Mari Williams

Last week the Sunday Times included Whitchurch village, Cardiff in its 101 best places to live in Britain. The list featured Welsh towns including Abergavenny, Brecon, Hawarden, Laugharne, Rhossili, and Tenby. One important reason for selection was thriving village shops offering everything from an award winning butcher to a bike shop – an old fashioned high street.

The newspaper used several criteria that together make a great place to live. For example, Skipton in Yorkshire came top for its low crime rates, good schools, great transport links, beautiful surrounding countryside and significantly ‘a buzzing high street dominated by independent shops’. Thriving small business is at the heart of what makes a place great to live.

Small businesses are good for building communities. Out-of-town retail developments – too often built as the answer to regeneration in the 80s and 90s – do the opposite. Brian Morgan’s recent review of Small Business rates in Wales noted ‘Decline in town centre activity also implies threats to wider areas of Welsh society, health, and environment.” Small business is good for our health!

Thriving independent shops are found side by side with other small business in town centres, from independent coffee shops to local market traders, from a trusted family solictiors to a local optician – businesses rooted in communities are good for our economy too.

Labour recent task force on Small businesses pointed out that small businesses make up 99% of all businesses in the UK. They employ 14.1 million people, almost 60% of private sector employment, and account for almost half of private sector turnover.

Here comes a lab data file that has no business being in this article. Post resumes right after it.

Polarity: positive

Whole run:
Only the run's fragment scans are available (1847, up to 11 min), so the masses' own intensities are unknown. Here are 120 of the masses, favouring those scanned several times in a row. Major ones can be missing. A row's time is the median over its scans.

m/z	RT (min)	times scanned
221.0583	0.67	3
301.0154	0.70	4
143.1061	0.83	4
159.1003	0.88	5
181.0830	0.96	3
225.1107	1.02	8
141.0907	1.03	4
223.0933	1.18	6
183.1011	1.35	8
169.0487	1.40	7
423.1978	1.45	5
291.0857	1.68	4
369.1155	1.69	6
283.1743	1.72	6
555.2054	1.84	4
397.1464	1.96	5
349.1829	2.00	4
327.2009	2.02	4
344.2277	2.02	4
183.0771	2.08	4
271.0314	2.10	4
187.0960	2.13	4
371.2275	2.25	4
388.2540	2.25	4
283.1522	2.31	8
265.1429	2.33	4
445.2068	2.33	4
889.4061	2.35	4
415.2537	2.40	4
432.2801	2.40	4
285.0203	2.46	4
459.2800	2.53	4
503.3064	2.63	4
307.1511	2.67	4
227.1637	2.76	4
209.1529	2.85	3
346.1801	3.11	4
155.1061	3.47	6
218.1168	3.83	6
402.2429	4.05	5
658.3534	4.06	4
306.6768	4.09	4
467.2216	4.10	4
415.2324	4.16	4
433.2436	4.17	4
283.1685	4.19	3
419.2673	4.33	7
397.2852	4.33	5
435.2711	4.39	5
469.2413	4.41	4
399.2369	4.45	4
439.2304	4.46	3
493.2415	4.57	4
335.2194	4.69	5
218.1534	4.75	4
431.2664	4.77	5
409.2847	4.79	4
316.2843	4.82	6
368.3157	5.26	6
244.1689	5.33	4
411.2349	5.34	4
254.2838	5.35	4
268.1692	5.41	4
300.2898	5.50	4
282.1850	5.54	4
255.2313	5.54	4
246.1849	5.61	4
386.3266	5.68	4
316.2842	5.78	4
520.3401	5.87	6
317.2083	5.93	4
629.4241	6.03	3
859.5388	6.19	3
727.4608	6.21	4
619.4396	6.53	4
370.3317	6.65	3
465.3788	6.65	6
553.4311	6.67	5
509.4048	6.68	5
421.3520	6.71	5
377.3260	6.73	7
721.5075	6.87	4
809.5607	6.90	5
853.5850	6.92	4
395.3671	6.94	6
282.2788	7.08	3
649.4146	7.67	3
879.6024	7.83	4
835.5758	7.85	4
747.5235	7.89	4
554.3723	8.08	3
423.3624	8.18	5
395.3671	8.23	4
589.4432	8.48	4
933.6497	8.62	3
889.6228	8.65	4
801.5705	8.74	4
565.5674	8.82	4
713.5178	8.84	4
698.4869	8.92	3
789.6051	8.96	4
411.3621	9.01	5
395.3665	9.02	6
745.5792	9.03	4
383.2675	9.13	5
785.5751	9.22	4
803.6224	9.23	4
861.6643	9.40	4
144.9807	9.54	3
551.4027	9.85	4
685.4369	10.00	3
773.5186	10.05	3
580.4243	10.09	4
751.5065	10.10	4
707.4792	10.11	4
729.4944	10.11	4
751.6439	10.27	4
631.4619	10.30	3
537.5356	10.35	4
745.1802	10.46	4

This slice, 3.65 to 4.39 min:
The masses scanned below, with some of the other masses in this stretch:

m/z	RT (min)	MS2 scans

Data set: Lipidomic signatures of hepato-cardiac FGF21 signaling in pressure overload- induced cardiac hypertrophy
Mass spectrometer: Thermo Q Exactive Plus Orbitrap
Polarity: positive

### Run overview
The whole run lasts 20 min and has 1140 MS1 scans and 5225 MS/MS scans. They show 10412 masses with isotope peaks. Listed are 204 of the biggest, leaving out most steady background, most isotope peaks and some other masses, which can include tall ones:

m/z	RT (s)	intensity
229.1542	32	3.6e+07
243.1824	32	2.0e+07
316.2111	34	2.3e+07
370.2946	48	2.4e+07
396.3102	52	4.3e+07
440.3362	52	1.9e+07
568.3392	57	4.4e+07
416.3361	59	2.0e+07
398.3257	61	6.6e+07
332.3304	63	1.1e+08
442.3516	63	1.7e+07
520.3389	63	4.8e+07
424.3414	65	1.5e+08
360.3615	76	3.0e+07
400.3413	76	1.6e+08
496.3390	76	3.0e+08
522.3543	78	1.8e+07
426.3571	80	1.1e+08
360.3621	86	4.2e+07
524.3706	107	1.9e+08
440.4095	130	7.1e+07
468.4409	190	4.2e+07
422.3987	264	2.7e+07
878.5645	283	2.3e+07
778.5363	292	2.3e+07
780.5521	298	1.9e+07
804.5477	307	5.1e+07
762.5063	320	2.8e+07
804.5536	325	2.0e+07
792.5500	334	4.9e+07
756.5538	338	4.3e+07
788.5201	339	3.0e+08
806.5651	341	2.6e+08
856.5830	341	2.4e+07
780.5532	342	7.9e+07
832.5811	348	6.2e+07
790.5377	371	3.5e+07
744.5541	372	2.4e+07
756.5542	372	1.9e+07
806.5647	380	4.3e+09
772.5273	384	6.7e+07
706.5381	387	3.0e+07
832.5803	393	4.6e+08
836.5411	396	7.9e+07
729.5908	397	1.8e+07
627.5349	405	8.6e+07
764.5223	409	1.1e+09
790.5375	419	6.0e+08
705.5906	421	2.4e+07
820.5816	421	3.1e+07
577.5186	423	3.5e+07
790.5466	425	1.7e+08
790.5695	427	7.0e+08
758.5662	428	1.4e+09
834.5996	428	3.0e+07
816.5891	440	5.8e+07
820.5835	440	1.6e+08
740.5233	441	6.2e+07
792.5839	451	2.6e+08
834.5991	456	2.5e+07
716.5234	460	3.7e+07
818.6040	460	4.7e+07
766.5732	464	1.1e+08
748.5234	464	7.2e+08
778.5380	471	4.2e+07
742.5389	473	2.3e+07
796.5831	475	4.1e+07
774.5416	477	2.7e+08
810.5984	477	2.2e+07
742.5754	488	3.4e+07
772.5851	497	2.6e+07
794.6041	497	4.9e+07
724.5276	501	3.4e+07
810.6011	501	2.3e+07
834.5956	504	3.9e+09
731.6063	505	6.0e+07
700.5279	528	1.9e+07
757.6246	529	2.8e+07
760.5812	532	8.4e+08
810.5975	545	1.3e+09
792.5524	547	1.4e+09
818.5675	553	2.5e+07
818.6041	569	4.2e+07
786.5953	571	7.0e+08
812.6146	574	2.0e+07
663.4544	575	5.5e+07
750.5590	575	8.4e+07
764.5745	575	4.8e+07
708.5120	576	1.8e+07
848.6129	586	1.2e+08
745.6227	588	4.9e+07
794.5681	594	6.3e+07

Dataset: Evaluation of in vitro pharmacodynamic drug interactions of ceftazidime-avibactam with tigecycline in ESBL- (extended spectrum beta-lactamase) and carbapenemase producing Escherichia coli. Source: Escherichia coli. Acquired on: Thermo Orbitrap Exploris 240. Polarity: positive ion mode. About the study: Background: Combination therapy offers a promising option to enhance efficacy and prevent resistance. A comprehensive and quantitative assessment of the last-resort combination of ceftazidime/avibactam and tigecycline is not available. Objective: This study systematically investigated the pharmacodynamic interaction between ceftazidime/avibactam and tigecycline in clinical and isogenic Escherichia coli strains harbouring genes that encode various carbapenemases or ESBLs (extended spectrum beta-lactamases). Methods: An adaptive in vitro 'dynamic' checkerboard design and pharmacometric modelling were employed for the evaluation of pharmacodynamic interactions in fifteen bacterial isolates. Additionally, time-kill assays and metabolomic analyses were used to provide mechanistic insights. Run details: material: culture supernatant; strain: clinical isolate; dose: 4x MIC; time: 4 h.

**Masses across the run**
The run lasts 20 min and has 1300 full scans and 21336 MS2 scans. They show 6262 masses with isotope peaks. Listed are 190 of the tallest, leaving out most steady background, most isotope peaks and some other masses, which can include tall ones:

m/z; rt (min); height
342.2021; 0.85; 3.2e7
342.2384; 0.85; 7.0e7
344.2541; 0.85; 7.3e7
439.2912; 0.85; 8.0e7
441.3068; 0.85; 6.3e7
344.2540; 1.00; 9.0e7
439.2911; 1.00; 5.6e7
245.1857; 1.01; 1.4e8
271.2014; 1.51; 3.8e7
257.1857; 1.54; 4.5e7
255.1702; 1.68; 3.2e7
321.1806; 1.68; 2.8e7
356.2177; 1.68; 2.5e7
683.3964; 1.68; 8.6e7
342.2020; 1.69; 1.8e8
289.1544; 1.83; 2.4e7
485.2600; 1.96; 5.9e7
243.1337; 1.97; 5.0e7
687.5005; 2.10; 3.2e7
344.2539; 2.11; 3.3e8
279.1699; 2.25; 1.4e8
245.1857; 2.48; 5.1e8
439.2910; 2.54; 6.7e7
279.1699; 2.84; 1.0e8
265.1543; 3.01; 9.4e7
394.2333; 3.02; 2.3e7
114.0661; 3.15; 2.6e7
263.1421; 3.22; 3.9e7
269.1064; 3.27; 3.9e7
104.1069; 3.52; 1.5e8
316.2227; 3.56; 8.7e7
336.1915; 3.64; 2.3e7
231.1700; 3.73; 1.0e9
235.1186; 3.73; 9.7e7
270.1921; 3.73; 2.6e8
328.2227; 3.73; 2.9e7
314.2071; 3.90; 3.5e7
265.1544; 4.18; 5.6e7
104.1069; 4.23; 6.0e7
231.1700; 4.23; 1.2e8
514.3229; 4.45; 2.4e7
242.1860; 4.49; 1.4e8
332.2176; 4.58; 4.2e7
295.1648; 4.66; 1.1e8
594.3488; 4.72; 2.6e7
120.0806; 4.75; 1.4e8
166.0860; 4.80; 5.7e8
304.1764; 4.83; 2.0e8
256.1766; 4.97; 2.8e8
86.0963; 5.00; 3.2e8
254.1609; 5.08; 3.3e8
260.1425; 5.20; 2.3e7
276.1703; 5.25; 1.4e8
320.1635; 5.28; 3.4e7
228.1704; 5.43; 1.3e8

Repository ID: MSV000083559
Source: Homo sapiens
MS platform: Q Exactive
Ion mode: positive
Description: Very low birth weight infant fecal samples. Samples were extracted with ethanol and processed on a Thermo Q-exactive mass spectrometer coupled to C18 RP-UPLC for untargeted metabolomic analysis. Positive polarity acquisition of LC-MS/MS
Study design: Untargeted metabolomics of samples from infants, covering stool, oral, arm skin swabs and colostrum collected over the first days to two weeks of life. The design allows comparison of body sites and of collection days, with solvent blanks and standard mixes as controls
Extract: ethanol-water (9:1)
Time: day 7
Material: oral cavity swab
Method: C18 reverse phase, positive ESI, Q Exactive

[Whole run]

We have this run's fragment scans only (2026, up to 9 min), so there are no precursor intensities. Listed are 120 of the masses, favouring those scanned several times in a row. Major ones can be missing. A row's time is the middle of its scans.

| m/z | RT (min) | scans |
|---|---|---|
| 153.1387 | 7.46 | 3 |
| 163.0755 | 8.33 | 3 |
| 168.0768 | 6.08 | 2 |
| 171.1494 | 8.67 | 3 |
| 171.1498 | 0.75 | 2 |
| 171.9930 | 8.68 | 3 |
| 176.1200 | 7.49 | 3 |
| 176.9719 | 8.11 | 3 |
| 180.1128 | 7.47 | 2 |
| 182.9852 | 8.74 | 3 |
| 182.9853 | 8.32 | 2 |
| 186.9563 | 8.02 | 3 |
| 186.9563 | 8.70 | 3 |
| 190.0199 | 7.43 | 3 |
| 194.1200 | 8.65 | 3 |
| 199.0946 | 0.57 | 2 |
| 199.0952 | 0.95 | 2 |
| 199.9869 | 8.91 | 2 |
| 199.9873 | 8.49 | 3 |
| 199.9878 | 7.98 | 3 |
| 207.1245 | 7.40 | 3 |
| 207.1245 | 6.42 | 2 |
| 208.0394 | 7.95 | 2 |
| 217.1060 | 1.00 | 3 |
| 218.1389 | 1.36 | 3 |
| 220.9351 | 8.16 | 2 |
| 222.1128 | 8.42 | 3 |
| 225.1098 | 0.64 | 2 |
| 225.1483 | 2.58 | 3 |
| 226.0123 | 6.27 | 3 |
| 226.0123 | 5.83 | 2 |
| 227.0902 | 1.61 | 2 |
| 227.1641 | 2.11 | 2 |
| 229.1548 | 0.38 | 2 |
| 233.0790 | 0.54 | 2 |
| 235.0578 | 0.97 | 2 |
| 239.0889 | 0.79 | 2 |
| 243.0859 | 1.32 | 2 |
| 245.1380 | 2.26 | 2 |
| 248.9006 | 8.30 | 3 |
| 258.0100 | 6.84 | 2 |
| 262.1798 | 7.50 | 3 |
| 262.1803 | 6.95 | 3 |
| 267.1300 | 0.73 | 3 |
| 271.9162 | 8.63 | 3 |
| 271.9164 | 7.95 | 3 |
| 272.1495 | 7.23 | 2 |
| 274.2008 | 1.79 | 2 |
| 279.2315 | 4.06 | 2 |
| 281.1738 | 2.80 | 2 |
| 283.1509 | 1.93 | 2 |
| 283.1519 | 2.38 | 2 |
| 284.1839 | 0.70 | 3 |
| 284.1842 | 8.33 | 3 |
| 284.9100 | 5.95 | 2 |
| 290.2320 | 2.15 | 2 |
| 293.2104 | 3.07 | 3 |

Importantly, smaller businesses create 34% of new jobs and are much more likely to recruit people directly from unemployment. Since the economic downturn almost 9 in 10 unemployed people who found work in the private sector either started up or worked for a small business. Economic recovery comes from small, fast growing enterprises.

Because small business is so important for the recovery we need to set up the conditions for bold and determined entrepreneurs can take the risks for all of us.

Celebrating small business

Small Business Saturday was brought to the UK by Chuka Umunna, Labour’s Shadow Business Secretary who brought the idea from the US. The first event ever last December is estimated to have raised £500 million for small business in the UK.

Over 50 small businesses in Whitchurch took part offering discounts or promotions and the village was awash with balloons . The day showed the power of people working together. There was a real buzz around the village and the challenge now is to turn the day into longer term success because our economic success depends on it.

Here are just some of the key issues small business owners raise with me, along with Labour’s proposals to address each concern.

  • Access to finance: Labour has long called for a British Investment Bank to loan to small business supported by a network of regional banks
  • Access to government contracts: Small Business Administration similar to the successful model in the US which supports small business.
  • Problem of late payments: Chuka Ummuna recently announced Labour aims to put in place a regime automatically triggering action against late payer

The Welsh Government has introduced a number of schemes to help small businesses with their rates including incentives to occupy shops that have been left vacant. Devolving these rates entirely will build in more local incentives for local authorities to attract small businesses.

It is absolutely right that Labour’s manifesto both for 2015 and our policy in government here in Wales continues to support small business people whose courage, determination and wit will be the basis of the recovery and they are our only hope of bringing life back to every local high street – to the heart of our communities.

Mari Williams is Labour’s PPC for Cardiff North

Labour Championing Small Business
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